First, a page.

You know that smell, that smell that fills the house the first time you light a wood fire in the fireplace for the season? Maybe the wood isn’t quite dry. Maybe the damper wasn’t quite open all the way. Maybe it’s not quite cold enough to get a good draft going. That smokey wood smell that makes you think, ahh, fall is here. I can finally wear my flannel shirts and boots. Put on that old jacket to gather wood and rake leaves. That is what my house smelled like the day, and for days after, I dried the smoked peppers for chipotle powder and chipotles in adobo sauce and enchilada sauce. Although I have a fireplace, mine and everyone’s I know, is gas so I haven’t enjoyed that smell in a house in years. Here in Arizona wood piles get a bit sketchy because you don’t know what decided to move into it since you stacked the wood and, at least for me, sticking my hand somewhere I can’t see what I would grab is a non-starter.

You remember the chilies I smoked a few weeks ago? Most of those have been dried in my oven. Luckily my oven has convection bake and convection roast settings and the temperature will go down to 100 degrees. I had the oven manual out to see what it said about drying food so I looked up the difference between convection bake and convection roast. I don’t think there is a difference on my oven so I don’t know why I have both. Anyway, I used all three shelves (the first time ever for my oven) and lined them with peppers. I set the oven on convection roast, because it sounds better than convection bake, at 125 degrees, and let it go. As the peppers dried the smokey smell permeated my house and gave me my first sense of fall. It did it again the next time I used the oven, quickly followed by that smokey burning smell. Unbeknownst to me, one of the peppers had dropped down in the oven below the oven floor, right next to the gas flame, and started on fire. Luckily it was only one pepper and when the oven cooled down I could get it out.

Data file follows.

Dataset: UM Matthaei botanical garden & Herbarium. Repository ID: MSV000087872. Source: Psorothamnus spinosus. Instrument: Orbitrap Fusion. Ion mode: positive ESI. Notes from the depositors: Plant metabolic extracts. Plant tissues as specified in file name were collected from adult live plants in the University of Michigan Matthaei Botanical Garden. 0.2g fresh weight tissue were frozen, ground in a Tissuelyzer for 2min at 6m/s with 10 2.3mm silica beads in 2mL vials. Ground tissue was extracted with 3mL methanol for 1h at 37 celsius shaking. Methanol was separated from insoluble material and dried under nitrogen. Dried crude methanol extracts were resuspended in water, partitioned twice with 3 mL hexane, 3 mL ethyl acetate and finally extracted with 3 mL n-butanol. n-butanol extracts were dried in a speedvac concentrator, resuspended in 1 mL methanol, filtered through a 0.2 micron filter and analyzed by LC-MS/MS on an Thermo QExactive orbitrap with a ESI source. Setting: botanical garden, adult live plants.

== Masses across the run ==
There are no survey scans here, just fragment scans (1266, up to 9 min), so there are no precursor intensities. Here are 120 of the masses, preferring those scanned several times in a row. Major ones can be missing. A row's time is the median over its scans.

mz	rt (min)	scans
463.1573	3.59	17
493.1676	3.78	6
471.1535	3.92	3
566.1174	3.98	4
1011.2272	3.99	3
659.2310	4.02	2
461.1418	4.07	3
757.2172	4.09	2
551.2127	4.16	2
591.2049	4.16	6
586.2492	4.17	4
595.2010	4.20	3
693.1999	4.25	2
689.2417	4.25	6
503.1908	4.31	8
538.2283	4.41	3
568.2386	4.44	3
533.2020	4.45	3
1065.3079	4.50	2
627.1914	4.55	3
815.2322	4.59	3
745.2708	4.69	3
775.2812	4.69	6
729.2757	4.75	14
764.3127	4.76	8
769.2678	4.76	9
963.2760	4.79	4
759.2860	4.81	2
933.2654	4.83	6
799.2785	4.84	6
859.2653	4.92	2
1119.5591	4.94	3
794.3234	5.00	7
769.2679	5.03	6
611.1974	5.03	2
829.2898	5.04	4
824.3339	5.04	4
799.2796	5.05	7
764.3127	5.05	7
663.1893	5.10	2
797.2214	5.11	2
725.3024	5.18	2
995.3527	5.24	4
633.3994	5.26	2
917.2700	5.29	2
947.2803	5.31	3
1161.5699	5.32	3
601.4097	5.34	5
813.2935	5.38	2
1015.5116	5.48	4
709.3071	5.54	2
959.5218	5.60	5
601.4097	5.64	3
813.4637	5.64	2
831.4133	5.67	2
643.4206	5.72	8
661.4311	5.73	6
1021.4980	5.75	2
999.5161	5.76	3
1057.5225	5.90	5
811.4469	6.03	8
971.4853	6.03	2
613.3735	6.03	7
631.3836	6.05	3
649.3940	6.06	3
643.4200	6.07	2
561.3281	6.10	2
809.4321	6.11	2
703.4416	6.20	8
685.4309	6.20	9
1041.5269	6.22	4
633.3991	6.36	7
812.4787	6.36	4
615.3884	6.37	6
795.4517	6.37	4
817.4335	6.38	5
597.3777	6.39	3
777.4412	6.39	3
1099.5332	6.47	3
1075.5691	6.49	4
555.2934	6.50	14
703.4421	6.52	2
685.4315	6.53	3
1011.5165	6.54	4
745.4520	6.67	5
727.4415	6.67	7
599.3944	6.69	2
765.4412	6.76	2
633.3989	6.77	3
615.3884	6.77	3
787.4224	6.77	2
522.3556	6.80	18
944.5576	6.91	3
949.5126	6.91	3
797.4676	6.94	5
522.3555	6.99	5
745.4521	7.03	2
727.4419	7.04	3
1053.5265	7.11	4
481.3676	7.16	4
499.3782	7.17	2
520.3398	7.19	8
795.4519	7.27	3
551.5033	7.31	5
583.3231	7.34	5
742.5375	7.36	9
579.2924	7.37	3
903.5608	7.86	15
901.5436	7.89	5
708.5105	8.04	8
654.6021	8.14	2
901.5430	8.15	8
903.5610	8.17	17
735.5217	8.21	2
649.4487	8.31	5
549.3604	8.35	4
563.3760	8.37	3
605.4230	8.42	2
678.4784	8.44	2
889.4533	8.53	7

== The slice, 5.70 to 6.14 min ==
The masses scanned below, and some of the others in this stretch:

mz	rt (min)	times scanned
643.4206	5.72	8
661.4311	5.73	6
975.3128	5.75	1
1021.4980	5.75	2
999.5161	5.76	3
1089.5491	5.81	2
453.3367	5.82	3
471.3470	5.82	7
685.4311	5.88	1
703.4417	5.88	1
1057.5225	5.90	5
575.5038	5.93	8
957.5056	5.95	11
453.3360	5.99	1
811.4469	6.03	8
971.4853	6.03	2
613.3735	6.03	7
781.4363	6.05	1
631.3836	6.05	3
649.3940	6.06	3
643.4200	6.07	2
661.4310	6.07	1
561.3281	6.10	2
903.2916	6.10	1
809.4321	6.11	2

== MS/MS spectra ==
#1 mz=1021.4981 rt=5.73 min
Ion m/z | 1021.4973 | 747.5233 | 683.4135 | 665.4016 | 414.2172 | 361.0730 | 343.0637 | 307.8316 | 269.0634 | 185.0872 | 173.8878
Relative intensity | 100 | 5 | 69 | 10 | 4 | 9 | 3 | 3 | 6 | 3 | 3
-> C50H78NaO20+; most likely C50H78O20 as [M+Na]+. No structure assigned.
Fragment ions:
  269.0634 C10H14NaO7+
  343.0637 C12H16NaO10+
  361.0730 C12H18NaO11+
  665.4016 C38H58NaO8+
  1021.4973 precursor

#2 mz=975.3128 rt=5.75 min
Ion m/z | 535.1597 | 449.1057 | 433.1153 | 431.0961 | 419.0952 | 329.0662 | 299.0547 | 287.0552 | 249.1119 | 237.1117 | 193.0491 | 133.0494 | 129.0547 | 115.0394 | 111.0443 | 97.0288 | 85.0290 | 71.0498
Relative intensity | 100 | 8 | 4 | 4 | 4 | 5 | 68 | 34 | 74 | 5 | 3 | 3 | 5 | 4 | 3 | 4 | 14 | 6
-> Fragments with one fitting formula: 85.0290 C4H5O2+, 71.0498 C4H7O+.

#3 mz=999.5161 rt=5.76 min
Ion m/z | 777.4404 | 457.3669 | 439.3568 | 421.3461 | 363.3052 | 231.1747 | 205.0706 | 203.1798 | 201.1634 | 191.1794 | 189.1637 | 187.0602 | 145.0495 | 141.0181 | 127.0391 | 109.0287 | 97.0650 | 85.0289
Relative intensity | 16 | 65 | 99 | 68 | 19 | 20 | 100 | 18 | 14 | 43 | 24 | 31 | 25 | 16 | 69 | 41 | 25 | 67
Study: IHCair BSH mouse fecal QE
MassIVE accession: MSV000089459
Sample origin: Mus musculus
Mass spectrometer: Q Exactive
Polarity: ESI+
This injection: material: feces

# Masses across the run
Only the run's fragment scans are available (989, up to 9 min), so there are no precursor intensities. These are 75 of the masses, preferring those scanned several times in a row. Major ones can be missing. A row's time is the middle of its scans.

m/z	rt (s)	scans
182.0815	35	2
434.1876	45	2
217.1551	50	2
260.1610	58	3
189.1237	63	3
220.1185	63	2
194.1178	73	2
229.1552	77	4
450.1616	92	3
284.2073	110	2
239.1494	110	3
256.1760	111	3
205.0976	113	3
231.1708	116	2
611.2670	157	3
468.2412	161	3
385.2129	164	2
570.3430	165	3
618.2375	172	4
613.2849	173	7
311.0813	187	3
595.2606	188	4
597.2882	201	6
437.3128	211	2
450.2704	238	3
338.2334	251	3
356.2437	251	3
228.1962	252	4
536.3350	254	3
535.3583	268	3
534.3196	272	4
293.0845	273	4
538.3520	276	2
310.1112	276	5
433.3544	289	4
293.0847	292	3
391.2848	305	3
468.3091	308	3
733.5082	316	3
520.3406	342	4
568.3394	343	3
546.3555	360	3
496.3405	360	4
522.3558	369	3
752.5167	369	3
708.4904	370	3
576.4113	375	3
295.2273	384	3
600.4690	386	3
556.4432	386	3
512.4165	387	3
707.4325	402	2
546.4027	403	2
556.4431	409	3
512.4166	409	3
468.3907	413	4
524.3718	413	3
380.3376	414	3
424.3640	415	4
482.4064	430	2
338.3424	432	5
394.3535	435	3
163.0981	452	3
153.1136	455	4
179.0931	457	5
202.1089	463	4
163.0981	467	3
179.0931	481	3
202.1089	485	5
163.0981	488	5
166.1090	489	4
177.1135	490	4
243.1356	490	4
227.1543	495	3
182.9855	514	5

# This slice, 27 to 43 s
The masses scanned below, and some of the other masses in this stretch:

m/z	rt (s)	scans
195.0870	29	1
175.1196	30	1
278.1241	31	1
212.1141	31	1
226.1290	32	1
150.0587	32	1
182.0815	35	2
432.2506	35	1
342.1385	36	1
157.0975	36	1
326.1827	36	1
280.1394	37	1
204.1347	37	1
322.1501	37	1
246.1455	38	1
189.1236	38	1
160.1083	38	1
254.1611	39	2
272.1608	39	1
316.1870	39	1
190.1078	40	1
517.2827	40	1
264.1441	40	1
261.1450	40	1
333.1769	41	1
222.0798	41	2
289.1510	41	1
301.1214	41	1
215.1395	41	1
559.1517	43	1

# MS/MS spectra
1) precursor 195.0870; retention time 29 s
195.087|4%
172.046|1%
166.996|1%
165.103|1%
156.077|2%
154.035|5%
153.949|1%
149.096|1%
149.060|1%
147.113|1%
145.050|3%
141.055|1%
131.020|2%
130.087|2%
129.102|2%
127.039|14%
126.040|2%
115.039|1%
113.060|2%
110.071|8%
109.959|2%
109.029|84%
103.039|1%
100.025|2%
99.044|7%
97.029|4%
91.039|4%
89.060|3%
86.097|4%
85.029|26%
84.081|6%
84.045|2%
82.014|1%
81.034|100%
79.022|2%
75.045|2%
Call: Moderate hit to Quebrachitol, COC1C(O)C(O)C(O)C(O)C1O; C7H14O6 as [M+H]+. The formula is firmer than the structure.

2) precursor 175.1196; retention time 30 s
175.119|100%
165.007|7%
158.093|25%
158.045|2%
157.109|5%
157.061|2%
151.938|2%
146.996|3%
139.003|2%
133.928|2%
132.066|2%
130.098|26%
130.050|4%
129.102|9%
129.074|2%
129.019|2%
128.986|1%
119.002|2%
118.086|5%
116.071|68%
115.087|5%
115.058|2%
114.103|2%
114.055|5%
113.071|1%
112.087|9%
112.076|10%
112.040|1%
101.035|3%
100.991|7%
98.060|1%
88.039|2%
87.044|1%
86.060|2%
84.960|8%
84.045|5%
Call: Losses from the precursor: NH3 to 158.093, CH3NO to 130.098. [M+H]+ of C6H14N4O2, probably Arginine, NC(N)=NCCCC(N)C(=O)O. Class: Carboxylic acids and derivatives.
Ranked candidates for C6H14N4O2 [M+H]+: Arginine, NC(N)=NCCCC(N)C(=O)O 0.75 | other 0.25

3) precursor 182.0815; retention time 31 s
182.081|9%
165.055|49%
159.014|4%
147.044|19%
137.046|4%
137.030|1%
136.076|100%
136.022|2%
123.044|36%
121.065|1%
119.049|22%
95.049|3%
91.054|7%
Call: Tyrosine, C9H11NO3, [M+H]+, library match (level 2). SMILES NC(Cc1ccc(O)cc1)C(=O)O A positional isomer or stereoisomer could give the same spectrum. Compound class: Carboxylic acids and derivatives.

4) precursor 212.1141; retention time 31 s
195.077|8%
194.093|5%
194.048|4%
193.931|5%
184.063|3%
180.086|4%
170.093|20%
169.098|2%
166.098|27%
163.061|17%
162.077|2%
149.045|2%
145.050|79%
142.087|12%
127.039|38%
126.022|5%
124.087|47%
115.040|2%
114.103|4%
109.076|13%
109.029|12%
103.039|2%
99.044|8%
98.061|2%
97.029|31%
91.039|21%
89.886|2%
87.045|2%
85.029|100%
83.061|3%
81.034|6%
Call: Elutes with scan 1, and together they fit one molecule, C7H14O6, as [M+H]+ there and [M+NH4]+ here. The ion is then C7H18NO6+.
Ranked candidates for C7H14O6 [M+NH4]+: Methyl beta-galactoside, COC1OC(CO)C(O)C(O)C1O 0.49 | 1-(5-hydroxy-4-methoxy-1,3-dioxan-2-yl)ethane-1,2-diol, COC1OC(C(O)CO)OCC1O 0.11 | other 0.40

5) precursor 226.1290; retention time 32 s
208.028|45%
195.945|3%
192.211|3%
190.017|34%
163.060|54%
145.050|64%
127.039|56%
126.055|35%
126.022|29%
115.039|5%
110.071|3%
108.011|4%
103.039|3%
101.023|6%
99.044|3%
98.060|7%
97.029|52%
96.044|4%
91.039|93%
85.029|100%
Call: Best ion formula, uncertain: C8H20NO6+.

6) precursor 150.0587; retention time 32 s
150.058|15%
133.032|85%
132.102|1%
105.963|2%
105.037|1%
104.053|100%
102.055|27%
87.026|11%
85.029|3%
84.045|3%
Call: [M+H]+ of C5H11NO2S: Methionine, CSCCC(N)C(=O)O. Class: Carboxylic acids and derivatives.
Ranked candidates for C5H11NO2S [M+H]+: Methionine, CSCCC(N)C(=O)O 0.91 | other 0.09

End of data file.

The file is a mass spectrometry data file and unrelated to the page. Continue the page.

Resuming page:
After about 11 hours I checked the peppers to see if they were even close. The Anaheim peppers, which I had halved to smoke, were close and many were dried enough to take out of the oven. The jalapeno peppers on the other hand looked like they did when I started. I realized I was going to cut at least the stems off eventually so why not do that now to open the insides to allow moisture to escape. So, I took all the jalapeno peppers out, cut the stems off, butterflied them and cut the seeds out. I wish I had done all this at the beginning because they were very moist inside and a few hours later they finally seemed to be drying. When I went to bed I turned to oven off and kept the peppers inside. I turned the oven back on when I woke up (one of the perks of working from home most days) and let them continue their journey to dryness. I repeated this for three days. Nice fresh peppers look a whole lot better than shriveled dry ones, but I know what can be done with dry peppers so I’ll visualize the taste and not the appearance.

After about 36-40 hours of drying, the jalapeno peppers were dry enough for my purposes; the Anaheim peppers only took about 15 hours. I counted out the number of chipotles I need for chipotles in adobo (about 30) and decided to grind the rest along with the smoked and dried habanero peppers for a spicy hot powder mix. Not being a complete glutton for punishment or of the notion it has to be done the way it was 75 years ago, I got out my blender. I had already been warned about how caustic grinding horseradish can be in a food processor, so, keeping that in mind and thinking there likely isn’t much difference between finely ground horseradish and finely ground chipotles and dried habanero peppers, I took the show outside and closed my windows. After putting the peppers in the blender I closed the lid and pressed Start. Eventually the peppers were ground into a fine powder that will be a perfect addition to anything needing a bit of spice and smokey flavor. I think a little of it will be used as a light dusting on top of homemade chewy caramels dipped in dark chocolate.

I still have to make the chipotles in adobo and enchilada sauce, but those can wait for another day.

Happy Thanksgiving Everyone!


3 thoughts on “Chipotles

  1. Bert


    Hot stuff! I hope you’re not blowing smoke at us when you say this stuff is so wild you have to take it outside to grind it up. Yikes! Although, sprinkled on chocolate caramels sounds very avant garde. Better warn the kiddies before they try one of those.

    1. I have tried a little and it is fairly warm to the taste. I used Cayanne powder last year on caramels and I thought it lacked a real bite, but my tolerance for spicy food is getting high.

      The blender kept the powder mostly contained so maybe I didn’t need to do it outside. Why take the chance the lid would come off and I would have hot pepper powder everywhere.

      Happy Thanksgiving Bert.

  2. Pingback: Happy Holidays | Smoketree Cellars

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